On several occasions--including yesterday when I absentmindedly barreled into her leadership team coming off the elevator--Mayor Muriel Bowser has said that we are the "new kids on the block." Yet the Mayor certainly proved herself to be a poised and forceful advocate for the District when faced with Congressional meddling into the implementation of Initiative 71 last week. I applaud and stand with the mayor on this; I believe the will of District voters should be upheld. If you have questions about the implementation of Initiative 71, here is information.
I also want to thank the mayor for taking action on another issue: trash. The Bowser administration made a 72-hour "all hands on deck" push to do trash collection last weekend in alleys which had been skipped due to inclement weather. I received inquiries from some of you about this, and let me know if you are still waiting for collection.
Initiative 71 stole the headlines last week, but the Council also held important performance oversight hearings, including in the three committees in which I am a member. I also attended a very interesting forum on homelessness, sponsored by advocacy groups and service providers which are part of The Way Home Campaign. The main takeaway was that putting chronically homeless in housing and then providing the supportive services these residents need--what is known as the housing first approach--is not only more humane but more cost-effective for the District.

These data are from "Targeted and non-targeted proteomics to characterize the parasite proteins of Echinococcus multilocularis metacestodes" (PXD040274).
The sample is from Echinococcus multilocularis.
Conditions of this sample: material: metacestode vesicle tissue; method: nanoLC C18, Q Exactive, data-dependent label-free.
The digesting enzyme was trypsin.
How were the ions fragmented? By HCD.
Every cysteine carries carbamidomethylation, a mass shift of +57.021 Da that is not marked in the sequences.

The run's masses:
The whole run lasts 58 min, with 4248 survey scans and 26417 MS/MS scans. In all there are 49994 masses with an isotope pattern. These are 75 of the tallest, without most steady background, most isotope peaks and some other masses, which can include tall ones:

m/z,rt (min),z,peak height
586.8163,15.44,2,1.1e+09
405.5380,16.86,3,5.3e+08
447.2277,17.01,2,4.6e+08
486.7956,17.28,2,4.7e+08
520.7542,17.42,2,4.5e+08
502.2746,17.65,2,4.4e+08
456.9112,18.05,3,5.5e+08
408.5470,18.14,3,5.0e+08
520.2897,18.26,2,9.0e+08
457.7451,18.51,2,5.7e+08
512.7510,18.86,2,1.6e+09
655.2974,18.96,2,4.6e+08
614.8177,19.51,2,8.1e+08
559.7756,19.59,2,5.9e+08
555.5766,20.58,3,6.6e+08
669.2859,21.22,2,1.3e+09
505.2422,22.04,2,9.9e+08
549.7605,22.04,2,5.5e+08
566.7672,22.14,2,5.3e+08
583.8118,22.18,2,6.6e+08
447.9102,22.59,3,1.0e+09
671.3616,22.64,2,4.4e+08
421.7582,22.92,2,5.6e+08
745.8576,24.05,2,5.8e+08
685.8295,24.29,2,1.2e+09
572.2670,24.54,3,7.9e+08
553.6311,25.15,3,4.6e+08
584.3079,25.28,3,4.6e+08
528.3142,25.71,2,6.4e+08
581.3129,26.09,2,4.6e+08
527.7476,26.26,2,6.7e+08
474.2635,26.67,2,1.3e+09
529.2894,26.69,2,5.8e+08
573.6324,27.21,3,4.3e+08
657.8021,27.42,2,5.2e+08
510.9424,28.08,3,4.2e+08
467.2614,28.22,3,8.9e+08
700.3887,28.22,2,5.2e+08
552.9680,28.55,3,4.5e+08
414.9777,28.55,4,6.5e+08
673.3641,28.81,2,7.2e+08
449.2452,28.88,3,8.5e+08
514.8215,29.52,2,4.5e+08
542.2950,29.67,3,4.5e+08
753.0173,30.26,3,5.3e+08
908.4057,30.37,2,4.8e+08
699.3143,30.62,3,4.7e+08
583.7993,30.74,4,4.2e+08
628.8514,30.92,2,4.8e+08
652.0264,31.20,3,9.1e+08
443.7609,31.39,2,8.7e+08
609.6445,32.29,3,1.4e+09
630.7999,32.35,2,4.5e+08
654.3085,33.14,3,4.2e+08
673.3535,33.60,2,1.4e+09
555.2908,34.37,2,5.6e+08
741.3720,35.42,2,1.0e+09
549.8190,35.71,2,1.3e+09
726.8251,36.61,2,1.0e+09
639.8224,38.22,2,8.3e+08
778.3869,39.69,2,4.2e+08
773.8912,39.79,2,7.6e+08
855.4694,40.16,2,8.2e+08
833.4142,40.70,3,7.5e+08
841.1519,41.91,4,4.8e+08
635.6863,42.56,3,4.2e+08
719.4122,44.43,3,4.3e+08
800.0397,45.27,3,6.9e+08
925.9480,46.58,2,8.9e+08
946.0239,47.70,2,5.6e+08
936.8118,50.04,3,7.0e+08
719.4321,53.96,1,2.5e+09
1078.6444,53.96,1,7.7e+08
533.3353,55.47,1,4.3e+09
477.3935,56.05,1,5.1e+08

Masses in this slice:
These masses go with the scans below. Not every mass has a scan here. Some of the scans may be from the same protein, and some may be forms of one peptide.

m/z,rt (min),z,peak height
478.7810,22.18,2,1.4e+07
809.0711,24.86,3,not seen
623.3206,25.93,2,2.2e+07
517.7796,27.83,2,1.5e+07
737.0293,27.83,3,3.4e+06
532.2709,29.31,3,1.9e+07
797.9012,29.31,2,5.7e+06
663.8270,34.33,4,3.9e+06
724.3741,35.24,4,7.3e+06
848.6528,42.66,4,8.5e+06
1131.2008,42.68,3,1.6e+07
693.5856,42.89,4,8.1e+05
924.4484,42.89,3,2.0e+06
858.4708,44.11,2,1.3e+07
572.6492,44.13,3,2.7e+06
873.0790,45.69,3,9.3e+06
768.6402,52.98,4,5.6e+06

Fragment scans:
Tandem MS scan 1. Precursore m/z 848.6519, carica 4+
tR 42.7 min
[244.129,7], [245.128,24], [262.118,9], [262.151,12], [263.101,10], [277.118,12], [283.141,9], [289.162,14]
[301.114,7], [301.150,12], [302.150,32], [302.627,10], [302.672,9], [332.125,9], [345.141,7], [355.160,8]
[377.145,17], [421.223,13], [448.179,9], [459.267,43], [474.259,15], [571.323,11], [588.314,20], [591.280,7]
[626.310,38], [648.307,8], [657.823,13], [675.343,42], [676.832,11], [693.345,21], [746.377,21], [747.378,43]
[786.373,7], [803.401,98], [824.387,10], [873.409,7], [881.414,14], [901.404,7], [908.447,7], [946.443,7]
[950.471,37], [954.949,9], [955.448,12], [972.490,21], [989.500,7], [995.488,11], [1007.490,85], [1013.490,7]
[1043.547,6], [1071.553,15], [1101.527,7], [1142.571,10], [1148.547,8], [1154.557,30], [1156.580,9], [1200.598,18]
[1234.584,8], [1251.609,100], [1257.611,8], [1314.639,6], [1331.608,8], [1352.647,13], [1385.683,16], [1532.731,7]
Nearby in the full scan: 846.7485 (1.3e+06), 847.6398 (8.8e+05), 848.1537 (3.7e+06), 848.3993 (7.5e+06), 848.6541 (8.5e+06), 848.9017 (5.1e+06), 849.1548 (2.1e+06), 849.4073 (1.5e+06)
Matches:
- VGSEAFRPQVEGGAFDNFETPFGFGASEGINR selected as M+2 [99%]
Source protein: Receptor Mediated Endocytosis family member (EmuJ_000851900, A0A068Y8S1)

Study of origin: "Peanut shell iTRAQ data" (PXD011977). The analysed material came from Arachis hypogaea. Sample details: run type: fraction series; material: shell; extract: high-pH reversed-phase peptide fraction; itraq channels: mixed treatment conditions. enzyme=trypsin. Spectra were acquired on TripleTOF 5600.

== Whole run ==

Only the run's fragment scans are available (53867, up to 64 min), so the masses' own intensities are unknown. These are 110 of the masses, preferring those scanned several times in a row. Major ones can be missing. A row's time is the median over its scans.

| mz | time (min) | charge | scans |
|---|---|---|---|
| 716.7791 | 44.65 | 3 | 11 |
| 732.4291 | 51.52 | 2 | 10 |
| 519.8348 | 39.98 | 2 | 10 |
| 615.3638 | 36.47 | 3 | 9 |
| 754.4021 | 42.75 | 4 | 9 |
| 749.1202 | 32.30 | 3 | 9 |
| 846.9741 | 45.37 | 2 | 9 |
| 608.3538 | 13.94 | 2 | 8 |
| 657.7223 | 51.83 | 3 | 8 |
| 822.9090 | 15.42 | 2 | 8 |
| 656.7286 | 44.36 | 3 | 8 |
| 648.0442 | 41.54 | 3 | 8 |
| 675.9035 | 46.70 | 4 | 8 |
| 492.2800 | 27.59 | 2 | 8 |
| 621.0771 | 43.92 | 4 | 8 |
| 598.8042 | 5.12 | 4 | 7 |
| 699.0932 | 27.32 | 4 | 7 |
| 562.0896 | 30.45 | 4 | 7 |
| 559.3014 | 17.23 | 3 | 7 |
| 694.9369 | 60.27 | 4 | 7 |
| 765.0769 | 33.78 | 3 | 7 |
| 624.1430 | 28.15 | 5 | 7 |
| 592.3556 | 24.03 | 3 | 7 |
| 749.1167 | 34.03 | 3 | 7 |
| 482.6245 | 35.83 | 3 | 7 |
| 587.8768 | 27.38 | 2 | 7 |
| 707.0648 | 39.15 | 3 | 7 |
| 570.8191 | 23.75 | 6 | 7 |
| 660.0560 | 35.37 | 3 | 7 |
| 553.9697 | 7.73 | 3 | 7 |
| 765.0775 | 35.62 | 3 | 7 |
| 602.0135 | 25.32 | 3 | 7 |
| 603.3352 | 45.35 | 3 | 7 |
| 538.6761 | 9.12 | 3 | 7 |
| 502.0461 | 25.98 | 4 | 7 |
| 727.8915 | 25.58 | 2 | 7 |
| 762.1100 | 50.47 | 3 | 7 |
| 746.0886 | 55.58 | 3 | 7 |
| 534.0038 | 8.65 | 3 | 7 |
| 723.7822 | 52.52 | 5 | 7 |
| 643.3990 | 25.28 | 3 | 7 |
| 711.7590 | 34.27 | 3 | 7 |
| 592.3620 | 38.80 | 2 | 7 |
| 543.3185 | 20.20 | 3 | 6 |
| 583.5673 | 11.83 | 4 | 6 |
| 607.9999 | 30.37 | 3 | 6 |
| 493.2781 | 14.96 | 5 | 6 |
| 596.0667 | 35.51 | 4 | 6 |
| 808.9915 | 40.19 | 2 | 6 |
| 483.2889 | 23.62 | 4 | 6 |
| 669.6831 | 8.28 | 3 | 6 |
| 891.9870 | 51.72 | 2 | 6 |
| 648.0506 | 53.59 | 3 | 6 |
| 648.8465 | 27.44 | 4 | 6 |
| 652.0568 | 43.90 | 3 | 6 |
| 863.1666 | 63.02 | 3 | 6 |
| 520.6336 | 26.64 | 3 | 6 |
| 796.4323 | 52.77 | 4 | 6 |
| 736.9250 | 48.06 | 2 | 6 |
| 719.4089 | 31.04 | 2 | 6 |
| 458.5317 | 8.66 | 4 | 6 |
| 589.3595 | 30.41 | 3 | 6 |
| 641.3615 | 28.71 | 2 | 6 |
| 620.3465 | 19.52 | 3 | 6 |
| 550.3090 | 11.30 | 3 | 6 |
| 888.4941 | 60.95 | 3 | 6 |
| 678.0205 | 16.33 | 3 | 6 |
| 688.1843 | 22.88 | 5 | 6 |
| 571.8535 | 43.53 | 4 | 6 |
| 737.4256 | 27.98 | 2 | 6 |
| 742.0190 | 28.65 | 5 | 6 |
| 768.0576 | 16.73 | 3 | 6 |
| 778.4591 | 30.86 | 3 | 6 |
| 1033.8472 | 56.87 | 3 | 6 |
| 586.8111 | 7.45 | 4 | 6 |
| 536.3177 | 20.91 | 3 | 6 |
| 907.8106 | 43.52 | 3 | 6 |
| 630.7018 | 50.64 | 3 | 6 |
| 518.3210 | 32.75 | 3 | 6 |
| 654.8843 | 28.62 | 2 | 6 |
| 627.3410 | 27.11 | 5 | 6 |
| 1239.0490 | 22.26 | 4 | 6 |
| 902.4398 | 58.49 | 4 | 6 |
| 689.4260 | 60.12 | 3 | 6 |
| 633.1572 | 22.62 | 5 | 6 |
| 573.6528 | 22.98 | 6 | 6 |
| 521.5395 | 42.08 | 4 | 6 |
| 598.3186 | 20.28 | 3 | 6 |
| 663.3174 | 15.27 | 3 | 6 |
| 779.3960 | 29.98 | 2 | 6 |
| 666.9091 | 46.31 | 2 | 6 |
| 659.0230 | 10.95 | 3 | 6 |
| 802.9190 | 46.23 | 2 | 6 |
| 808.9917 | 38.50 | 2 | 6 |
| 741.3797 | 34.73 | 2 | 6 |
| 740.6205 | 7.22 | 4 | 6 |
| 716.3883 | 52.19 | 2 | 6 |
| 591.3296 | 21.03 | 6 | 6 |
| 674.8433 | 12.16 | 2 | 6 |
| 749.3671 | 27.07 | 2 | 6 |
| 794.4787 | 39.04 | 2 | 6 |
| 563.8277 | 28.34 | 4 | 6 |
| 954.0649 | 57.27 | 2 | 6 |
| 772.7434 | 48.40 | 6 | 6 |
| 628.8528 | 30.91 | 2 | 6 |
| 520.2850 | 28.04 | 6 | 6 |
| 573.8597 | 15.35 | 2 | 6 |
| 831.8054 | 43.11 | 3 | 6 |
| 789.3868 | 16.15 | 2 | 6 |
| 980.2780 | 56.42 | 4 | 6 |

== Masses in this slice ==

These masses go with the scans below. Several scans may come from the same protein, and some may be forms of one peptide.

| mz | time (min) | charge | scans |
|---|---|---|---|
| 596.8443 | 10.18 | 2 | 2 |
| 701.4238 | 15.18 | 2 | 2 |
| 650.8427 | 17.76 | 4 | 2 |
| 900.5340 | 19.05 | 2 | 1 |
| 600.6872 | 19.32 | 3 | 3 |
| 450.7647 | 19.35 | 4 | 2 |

Today was a big day for our office. This morning at the Council's legislative session, I introduced two bills that will bring greater transparency and accountability to our government and our city. I want to thank my legislative team for getting these bills into shape, with big kudos to Legislative Director Ari Weisbard and Chief of Staff Kitty Richards.
The first bill was a co-introduction with At-Large Council member David Grosso, who chairs the Council's Committee on Education. The "Public Charter School Fiscal Transparency Amendment Act of 2015" gives D.C.'s Public Charter School Board more tools to review the financial operations of schools, identify conflicts of interest, and make sure that expenditures are made in the interest of kids, parents, and educators--not in the financial self-interest of school leaders. As many of you know, this has been an issue with two charter school operators recently. I want to thank Council Member Grosso and his staff, as well as the D.C. Public Charter School Board, for working with me and my staff on this important bill. You can read the bill here.